FIGURE 1.2

SynaptopHluorin as a genetically encoded reporter of transmitter release in vivo. (A) Schematic showing the mechanism of action of synaptopHluorin (spH). (B) Expression of spH in mouse olfactory receptor neurons. Image shows spH fluorescence from the (more...)

SpH has been widely used in cell culture and in in vitro preparations for studying the dynamics of vesicle recycling and, to a lesser degree, transmitter release itself [17,19–21]. It has also proven to be among the most robust of the genetically encoded indicators for in vivo or ex vivo imaging of neural activity, being effective in reporting evoked transmitter release in preparations including Drosophila olfactory sensory neurons and interneurons [22], mouse olfactory receptor neurons [23], mouse neuromuscular junction [24], and mouse hippocampal mossy fibers [25]. Examples of resting fluorescence and odorant-evoked spH signals imaged from mice expressing spH in olfactory receptor neurons is shown in Figures 1.2(B–D). The robustness of spH across systems and animal models is likely because its mechanism of action depends on a simple change in the surrounding ionic environment rather than a conformational change in its target protein. Limitations of spH include the fact that it specifically reports transmitter release, and thus is a useful indicator of “activity” only at presynaptic terminals. Its efficacy as a reporter will also depend on the reliability of transmitter release at the synapse of interest. Because of the slow time course of vesicle recycling, the temporal resolution of spH in vivo can also be limited (Figure 1.2D,E).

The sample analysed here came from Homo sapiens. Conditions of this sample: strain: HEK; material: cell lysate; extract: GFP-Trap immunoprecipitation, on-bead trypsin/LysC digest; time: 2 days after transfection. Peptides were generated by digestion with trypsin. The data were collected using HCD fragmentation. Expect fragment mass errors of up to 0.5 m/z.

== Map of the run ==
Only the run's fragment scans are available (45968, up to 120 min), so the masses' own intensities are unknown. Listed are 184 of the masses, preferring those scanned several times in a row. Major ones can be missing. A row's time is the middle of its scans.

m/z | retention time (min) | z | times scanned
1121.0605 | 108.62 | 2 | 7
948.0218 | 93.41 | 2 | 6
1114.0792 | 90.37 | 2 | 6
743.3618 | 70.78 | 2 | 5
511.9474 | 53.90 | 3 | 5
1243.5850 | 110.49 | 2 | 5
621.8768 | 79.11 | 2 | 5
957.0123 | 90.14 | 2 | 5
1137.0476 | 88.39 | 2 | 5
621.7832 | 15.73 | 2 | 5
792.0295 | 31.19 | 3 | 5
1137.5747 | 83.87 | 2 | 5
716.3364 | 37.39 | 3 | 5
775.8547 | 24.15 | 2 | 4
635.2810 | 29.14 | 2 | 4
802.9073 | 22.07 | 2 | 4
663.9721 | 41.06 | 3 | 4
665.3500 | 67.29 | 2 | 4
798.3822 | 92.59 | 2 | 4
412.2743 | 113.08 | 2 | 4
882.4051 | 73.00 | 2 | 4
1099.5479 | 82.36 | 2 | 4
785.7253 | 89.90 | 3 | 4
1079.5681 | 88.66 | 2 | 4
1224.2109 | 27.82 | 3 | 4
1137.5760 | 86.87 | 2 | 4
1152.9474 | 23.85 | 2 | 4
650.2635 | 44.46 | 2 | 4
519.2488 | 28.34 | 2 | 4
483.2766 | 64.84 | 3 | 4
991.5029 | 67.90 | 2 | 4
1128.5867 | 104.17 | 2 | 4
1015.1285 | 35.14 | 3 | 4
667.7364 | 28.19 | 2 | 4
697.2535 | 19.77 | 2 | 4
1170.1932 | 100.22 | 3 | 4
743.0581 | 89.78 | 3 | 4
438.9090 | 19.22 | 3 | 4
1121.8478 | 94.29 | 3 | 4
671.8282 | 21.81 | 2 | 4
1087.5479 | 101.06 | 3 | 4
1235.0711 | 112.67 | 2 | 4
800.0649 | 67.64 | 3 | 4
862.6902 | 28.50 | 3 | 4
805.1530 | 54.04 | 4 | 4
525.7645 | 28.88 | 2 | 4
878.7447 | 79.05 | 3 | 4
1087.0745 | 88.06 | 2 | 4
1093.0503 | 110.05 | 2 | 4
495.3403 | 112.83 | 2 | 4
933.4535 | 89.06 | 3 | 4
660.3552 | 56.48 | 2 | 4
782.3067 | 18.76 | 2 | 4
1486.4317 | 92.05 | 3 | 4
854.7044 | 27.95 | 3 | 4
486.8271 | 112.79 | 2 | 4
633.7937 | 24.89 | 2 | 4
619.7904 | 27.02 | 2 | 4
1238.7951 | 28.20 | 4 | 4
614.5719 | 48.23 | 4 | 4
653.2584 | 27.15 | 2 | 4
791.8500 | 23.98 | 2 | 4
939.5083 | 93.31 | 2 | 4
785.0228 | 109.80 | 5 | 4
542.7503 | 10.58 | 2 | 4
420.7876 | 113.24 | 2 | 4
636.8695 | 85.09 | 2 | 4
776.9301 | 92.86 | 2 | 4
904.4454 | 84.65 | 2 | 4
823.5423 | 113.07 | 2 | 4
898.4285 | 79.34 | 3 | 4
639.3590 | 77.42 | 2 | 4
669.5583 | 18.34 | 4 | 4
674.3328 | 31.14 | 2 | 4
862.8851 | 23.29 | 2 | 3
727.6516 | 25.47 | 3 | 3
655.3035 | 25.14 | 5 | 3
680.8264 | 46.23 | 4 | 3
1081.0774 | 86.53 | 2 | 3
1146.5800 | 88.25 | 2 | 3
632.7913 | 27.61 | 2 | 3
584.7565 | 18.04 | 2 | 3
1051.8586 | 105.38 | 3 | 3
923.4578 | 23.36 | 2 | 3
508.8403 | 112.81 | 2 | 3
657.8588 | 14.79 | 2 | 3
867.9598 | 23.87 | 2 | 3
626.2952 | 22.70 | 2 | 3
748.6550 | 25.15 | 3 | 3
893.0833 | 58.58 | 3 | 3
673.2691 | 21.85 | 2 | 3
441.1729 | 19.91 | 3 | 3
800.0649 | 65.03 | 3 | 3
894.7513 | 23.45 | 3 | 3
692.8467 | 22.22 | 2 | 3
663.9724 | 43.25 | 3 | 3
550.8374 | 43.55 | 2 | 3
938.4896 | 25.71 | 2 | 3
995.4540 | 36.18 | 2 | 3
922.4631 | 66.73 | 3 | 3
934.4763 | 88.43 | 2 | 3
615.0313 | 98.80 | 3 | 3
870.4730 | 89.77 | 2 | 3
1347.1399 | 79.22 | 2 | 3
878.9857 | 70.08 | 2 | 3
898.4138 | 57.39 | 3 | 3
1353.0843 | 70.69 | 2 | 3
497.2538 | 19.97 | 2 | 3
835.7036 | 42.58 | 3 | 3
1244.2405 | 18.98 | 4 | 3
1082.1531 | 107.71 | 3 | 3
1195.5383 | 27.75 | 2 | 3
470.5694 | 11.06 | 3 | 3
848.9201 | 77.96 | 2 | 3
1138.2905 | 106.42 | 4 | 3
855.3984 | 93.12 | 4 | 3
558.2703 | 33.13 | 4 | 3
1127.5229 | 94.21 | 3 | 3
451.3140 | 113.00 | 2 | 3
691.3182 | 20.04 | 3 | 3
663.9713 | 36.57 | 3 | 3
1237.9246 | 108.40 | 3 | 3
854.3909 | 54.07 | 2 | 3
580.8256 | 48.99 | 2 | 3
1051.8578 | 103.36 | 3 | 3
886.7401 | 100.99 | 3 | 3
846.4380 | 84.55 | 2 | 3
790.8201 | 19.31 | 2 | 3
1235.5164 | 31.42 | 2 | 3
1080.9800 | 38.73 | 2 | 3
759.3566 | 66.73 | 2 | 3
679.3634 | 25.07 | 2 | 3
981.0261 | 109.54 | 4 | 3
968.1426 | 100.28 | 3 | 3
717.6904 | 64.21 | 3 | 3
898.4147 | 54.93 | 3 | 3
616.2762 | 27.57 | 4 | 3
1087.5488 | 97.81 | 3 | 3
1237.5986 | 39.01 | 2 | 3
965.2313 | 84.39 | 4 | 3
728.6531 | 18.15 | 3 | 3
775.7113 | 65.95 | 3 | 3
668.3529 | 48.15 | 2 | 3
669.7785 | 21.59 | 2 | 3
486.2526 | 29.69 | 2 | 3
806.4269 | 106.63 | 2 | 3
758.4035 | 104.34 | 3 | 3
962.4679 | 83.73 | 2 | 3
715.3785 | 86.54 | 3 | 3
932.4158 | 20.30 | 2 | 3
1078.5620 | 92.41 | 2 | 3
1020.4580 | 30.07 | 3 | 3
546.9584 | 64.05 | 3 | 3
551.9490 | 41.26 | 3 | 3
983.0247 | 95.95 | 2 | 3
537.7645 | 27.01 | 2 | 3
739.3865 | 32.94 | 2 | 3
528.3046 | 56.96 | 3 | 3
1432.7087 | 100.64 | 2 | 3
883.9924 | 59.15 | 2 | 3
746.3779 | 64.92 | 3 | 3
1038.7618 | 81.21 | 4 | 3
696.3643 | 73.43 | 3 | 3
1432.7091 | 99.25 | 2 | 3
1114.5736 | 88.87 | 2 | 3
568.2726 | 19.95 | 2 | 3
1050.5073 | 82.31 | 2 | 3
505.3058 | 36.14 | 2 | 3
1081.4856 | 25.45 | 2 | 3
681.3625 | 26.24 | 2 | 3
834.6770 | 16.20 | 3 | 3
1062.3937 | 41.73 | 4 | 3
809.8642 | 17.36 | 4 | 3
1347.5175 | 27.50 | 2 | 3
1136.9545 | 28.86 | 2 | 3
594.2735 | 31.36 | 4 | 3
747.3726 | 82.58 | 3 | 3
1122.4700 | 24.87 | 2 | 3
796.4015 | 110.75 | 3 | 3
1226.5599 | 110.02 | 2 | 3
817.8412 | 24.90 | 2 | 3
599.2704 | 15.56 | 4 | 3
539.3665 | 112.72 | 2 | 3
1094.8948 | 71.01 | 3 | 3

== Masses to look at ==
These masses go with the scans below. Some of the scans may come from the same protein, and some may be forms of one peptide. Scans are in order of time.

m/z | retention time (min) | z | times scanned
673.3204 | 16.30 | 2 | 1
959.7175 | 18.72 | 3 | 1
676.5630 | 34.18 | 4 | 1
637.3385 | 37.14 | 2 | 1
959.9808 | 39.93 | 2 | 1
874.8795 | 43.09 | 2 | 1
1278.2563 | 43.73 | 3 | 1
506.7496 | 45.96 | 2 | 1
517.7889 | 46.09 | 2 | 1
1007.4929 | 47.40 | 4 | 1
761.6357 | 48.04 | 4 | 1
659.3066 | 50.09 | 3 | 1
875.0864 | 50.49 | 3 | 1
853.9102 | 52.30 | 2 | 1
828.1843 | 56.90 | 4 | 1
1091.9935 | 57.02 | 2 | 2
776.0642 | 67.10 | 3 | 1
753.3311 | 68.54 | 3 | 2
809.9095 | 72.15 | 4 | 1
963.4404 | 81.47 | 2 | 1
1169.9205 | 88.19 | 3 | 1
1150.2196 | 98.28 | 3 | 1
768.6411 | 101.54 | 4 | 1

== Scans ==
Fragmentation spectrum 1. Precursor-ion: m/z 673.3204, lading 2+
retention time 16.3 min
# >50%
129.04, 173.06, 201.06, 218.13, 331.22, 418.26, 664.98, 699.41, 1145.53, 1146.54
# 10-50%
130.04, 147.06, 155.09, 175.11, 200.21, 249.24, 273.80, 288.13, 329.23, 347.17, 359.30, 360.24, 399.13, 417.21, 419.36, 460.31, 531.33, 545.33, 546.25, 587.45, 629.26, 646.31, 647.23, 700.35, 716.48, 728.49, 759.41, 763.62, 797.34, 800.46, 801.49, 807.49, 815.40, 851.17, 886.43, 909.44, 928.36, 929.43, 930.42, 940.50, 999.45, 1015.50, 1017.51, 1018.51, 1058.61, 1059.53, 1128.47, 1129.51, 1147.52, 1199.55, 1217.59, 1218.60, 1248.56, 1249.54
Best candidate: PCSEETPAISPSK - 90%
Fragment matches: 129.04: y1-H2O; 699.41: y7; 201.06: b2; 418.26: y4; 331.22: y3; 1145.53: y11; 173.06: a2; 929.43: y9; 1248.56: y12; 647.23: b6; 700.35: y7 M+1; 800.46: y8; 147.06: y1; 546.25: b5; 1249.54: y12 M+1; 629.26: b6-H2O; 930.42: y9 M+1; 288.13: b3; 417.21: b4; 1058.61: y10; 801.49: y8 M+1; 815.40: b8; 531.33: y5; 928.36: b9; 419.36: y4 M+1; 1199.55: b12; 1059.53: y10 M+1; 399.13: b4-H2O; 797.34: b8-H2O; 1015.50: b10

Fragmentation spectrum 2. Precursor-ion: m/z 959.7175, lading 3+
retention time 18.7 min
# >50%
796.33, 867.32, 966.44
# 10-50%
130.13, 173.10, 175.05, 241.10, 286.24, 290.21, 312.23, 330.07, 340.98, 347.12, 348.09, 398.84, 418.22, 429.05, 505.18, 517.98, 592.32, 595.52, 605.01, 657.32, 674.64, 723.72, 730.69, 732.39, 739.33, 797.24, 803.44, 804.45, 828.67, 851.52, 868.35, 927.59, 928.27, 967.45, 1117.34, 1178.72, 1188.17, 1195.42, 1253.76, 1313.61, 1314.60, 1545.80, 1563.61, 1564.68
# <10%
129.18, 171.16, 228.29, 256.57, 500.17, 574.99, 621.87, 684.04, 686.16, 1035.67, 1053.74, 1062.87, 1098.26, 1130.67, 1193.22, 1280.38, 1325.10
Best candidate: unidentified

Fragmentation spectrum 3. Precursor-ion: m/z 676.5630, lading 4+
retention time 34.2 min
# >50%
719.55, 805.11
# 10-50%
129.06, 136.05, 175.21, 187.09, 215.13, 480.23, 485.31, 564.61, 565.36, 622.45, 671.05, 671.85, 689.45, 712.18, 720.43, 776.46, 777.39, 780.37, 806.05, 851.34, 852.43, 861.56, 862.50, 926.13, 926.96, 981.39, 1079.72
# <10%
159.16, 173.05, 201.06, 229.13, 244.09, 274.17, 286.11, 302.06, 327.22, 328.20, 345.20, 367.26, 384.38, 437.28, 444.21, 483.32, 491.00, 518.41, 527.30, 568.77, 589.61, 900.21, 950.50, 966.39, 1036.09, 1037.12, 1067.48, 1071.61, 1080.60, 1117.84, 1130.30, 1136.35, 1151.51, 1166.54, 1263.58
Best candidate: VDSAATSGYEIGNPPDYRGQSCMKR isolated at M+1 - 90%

1.2.3. Genetically Engineered FP Voltage Sensors